The statement said that approximately 70% of Canadian businesses have been victim of cyberattacks, with an average cost of $15,000 per incident. In addition, the current global market for cybersecurity products and services is expected to grow to over $170 billion by 2020, and the job market for “cyber pros” is expected to rise by six million in the next four years, PSC reported.

Canada also has more computers per capita than any other country (129 devices per 100 people) and Canadians are the heaviest Internet users in the world, spending more than 40 hours online per person per month.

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#CyberFLASH: A roadmap for protecting Canadians against cyber crime

for-story-by-vito-pilieci-slugged-9999-cybercrimeon-microsofThree components will be considered in the review: securing government systems, partnering to secure vital cyber systems outside the federal government and helping Canadians to be secure online. Considering that information technologies and the Internet provide criminals with innovative and highly sophisticated ways to commit a plethora of new crimes — and old crime in new ways — the government review should be broadened to determine whether or not law enforcement agencies have the necessary tools to detect, deter, investigate and prosecute cyber criminals.

In 2014, the Canadian Anti-Fraud Centre received more than 14,000 complaints of cyber-related fraud for more than $45 million in reported losses. During the same year, the RCMP National Child Exploitation Coordination Centre received nearly 8,500 reported incidents concerning online child sexual exploitation.

These statistics only provide a partial picture of the magnitude of the problem.

Furthermore, individuals or organizations that are victimized by cyberattacks and crimes do not always report them. The fear of reporting is sometimes predicated upon loss of reputation and may create perceived vulnerabilities toward liabilities for companies that might have seen customers’ data compromised. Additionally, individuals may choose not to report a crime because of a lack of knowledge and confidence that the perpetrator who operated in the virtual world will be apprehended.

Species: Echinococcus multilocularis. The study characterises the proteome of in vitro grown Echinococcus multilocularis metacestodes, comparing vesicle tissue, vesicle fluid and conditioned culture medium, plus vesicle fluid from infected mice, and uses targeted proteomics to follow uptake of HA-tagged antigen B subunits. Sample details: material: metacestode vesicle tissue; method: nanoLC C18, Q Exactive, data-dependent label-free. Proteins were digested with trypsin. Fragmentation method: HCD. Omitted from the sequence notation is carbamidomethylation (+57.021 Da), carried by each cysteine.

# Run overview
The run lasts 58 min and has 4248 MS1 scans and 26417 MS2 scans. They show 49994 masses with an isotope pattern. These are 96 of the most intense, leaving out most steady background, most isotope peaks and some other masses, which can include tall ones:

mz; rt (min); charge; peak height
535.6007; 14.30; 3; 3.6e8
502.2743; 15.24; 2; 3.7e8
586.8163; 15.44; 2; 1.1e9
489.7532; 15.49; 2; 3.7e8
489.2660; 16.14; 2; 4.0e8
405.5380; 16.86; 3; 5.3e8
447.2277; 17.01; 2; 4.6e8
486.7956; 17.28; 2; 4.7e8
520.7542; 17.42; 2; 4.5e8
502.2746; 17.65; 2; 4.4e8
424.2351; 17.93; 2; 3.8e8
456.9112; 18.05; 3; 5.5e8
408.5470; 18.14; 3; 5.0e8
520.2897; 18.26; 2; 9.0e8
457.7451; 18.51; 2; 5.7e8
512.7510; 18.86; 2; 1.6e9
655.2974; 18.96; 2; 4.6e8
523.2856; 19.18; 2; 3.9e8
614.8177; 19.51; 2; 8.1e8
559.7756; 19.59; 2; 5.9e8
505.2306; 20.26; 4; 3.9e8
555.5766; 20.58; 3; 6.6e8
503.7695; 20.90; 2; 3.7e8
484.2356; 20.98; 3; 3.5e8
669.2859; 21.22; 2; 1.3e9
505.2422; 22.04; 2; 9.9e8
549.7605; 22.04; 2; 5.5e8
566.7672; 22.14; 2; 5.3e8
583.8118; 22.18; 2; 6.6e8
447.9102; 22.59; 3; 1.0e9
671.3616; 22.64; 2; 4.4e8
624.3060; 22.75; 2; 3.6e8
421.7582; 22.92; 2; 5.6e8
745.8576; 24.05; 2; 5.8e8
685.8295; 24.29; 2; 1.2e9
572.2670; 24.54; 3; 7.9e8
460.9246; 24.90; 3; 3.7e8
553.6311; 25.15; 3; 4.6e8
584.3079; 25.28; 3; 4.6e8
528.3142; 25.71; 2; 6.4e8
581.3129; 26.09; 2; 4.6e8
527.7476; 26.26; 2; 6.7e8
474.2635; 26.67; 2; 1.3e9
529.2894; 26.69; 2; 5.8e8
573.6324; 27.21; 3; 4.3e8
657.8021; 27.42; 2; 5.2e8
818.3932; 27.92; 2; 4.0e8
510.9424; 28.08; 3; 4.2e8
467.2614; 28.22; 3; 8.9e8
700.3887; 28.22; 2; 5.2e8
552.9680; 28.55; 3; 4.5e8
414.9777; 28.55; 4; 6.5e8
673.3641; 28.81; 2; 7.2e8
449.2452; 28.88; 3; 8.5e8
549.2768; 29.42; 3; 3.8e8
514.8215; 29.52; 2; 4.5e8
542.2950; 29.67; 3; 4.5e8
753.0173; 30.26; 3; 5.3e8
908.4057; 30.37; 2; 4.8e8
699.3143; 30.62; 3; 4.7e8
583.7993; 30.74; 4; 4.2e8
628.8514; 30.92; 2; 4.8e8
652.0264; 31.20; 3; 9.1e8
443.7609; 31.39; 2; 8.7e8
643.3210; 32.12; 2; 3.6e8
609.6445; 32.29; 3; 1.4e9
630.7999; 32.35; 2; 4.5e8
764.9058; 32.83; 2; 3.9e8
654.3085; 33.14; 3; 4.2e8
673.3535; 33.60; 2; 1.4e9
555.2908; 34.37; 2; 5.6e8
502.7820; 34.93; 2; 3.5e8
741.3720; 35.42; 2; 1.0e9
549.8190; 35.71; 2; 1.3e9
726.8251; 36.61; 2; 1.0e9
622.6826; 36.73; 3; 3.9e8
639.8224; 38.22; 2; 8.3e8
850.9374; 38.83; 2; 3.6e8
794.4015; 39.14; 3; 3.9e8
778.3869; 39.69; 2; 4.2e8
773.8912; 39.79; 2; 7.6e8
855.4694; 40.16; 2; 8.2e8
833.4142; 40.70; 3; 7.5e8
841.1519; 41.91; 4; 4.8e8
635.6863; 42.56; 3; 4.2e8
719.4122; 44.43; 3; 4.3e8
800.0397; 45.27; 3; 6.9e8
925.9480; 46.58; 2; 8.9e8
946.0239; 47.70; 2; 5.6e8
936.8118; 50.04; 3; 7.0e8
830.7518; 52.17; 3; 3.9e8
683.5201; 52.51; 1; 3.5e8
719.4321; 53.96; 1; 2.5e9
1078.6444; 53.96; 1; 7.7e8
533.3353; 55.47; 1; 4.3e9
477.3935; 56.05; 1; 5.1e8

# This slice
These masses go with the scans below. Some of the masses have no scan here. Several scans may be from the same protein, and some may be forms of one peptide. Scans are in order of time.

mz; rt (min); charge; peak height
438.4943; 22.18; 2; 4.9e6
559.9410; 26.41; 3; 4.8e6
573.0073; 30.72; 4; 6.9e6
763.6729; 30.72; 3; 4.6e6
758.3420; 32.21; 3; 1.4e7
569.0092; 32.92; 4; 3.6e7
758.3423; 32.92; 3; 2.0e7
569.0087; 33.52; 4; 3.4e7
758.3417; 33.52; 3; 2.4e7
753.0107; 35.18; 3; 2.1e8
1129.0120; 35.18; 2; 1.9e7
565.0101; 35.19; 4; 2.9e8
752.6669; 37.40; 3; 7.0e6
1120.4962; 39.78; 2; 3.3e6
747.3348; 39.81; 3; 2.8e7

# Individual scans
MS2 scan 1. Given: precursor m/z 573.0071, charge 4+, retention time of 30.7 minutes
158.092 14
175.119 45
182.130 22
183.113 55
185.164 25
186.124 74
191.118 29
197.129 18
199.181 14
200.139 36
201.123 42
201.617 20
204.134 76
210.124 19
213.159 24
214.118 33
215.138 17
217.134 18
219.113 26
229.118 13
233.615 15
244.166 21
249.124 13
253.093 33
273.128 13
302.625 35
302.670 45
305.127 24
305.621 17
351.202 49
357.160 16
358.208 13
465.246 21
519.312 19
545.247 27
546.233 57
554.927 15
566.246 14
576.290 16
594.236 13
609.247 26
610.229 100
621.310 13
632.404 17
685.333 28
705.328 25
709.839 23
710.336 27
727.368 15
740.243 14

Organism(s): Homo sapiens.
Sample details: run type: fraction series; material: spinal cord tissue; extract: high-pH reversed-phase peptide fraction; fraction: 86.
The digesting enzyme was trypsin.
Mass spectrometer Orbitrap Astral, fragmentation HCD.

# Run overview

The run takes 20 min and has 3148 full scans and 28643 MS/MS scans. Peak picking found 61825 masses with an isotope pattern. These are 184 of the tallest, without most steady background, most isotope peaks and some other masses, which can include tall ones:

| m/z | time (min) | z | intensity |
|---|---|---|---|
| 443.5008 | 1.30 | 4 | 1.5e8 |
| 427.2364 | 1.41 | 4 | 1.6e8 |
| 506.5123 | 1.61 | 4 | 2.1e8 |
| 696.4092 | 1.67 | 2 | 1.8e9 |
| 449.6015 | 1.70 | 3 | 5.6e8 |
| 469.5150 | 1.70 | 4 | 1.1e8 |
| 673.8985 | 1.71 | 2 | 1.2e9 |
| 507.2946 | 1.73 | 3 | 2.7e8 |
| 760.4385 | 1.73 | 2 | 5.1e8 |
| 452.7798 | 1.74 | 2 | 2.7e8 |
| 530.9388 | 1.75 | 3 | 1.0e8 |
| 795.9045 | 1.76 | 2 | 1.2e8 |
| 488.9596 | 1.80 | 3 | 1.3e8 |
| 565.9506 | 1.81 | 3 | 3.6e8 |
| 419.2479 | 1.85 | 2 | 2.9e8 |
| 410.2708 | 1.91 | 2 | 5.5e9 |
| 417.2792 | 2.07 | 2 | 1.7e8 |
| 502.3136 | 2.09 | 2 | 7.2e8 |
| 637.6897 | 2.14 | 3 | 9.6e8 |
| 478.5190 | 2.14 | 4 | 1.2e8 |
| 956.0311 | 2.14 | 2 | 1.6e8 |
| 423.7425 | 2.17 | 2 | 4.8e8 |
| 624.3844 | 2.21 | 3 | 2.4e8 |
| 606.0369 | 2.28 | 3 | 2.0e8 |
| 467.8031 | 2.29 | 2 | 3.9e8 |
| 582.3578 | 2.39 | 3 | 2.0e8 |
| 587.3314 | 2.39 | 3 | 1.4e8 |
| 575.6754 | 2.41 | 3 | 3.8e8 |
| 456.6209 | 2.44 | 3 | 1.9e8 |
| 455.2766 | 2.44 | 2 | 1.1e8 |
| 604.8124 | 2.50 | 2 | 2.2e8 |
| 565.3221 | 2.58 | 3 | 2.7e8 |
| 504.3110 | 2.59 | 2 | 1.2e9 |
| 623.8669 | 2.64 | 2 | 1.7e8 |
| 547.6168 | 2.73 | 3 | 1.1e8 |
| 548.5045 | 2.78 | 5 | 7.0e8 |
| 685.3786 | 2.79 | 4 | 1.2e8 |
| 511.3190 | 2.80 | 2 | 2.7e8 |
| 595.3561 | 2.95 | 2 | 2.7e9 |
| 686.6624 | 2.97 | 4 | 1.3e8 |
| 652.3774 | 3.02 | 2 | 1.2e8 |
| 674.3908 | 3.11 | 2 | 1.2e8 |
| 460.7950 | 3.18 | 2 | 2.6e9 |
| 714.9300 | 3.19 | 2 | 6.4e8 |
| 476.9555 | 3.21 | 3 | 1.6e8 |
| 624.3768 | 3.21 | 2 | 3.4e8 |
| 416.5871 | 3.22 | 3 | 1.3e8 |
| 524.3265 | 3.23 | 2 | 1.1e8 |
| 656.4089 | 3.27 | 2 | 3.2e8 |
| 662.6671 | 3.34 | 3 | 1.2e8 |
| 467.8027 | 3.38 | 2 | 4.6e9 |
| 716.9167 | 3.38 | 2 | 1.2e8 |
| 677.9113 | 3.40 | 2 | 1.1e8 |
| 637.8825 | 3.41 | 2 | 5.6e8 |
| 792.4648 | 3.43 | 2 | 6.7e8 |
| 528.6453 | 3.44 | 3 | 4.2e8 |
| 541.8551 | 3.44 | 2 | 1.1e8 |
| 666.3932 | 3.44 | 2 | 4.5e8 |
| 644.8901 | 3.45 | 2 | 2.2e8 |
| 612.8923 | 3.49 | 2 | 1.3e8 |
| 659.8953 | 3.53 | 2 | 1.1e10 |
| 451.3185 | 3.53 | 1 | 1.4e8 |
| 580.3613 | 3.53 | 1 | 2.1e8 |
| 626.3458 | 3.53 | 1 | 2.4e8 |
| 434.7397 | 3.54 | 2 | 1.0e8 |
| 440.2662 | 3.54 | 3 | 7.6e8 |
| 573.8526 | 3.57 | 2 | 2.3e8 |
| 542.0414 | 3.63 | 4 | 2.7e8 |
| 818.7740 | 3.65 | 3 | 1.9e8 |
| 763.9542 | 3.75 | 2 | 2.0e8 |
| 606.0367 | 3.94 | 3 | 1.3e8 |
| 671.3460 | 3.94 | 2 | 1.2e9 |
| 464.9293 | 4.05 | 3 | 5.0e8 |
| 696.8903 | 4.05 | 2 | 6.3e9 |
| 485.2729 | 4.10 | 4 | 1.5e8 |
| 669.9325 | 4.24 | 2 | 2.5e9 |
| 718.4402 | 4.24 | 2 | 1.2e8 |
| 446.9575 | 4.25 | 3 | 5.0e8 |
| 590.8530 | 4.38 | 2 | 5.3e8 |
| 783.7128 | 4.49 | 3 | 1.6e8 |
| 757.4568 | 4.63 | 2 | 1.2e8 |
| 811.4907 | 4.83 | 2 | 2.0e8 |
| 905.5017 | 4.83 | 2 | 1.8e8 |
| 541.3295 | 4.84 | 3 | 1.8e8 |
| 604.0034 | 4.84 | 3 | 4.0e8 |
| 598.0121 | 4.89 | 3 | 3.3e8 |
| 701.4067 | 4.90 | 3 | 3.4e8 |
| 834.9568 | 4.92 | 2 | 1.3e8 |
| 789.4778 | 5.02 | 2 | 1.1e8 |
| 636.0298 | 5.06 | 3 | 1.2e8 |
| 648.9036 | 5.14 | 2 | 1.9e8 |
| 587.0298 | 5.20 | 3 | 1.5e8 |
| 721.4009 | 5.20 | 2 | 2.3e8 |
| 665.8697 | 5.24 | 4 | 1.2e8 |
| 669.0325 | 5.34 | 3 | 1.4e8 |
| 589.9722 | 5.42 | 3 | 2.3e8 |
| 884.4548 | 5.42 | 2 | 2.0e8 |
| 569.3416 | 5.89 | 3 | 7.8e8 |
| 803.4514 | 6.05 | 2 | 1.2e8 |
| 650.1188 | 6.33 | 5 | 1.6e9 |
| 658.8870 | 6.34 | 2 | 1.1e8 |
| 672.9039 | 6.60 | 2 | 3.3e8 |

Police reporting of statistics is also problematic because it does not separate fraud by cyber vector from fraud generally, so there is a lack of statistics on reported cyber-facilitated crime rates.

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#CyberFLASH: Canada’s secret bid to stop Russian hackers

n-ONLINE-SPYING-largeCanada last year quietly funded a $3.7-million program to provide cybersecurity training and software to Ukraine in response to cyberattacks by hackers linked to pro-Russian organizations, and possibly to the Russian government itself.

The contract was awarded to Arcadia Labs Inc., also known as Arc4dia, a cybersecurity company whose executive team includes at least two former employees of Communications Security Establishment, Canada’s signals intelligence agency, and two veterans of the Canadian Forces.

The government revealed the contract in a quarterly disclosure of grants and contribution awards over $25,000, but never publicly announced it due to what Amy Mills, a spokeswoman for Global Affairs Canada, described in an email as “security concerns.”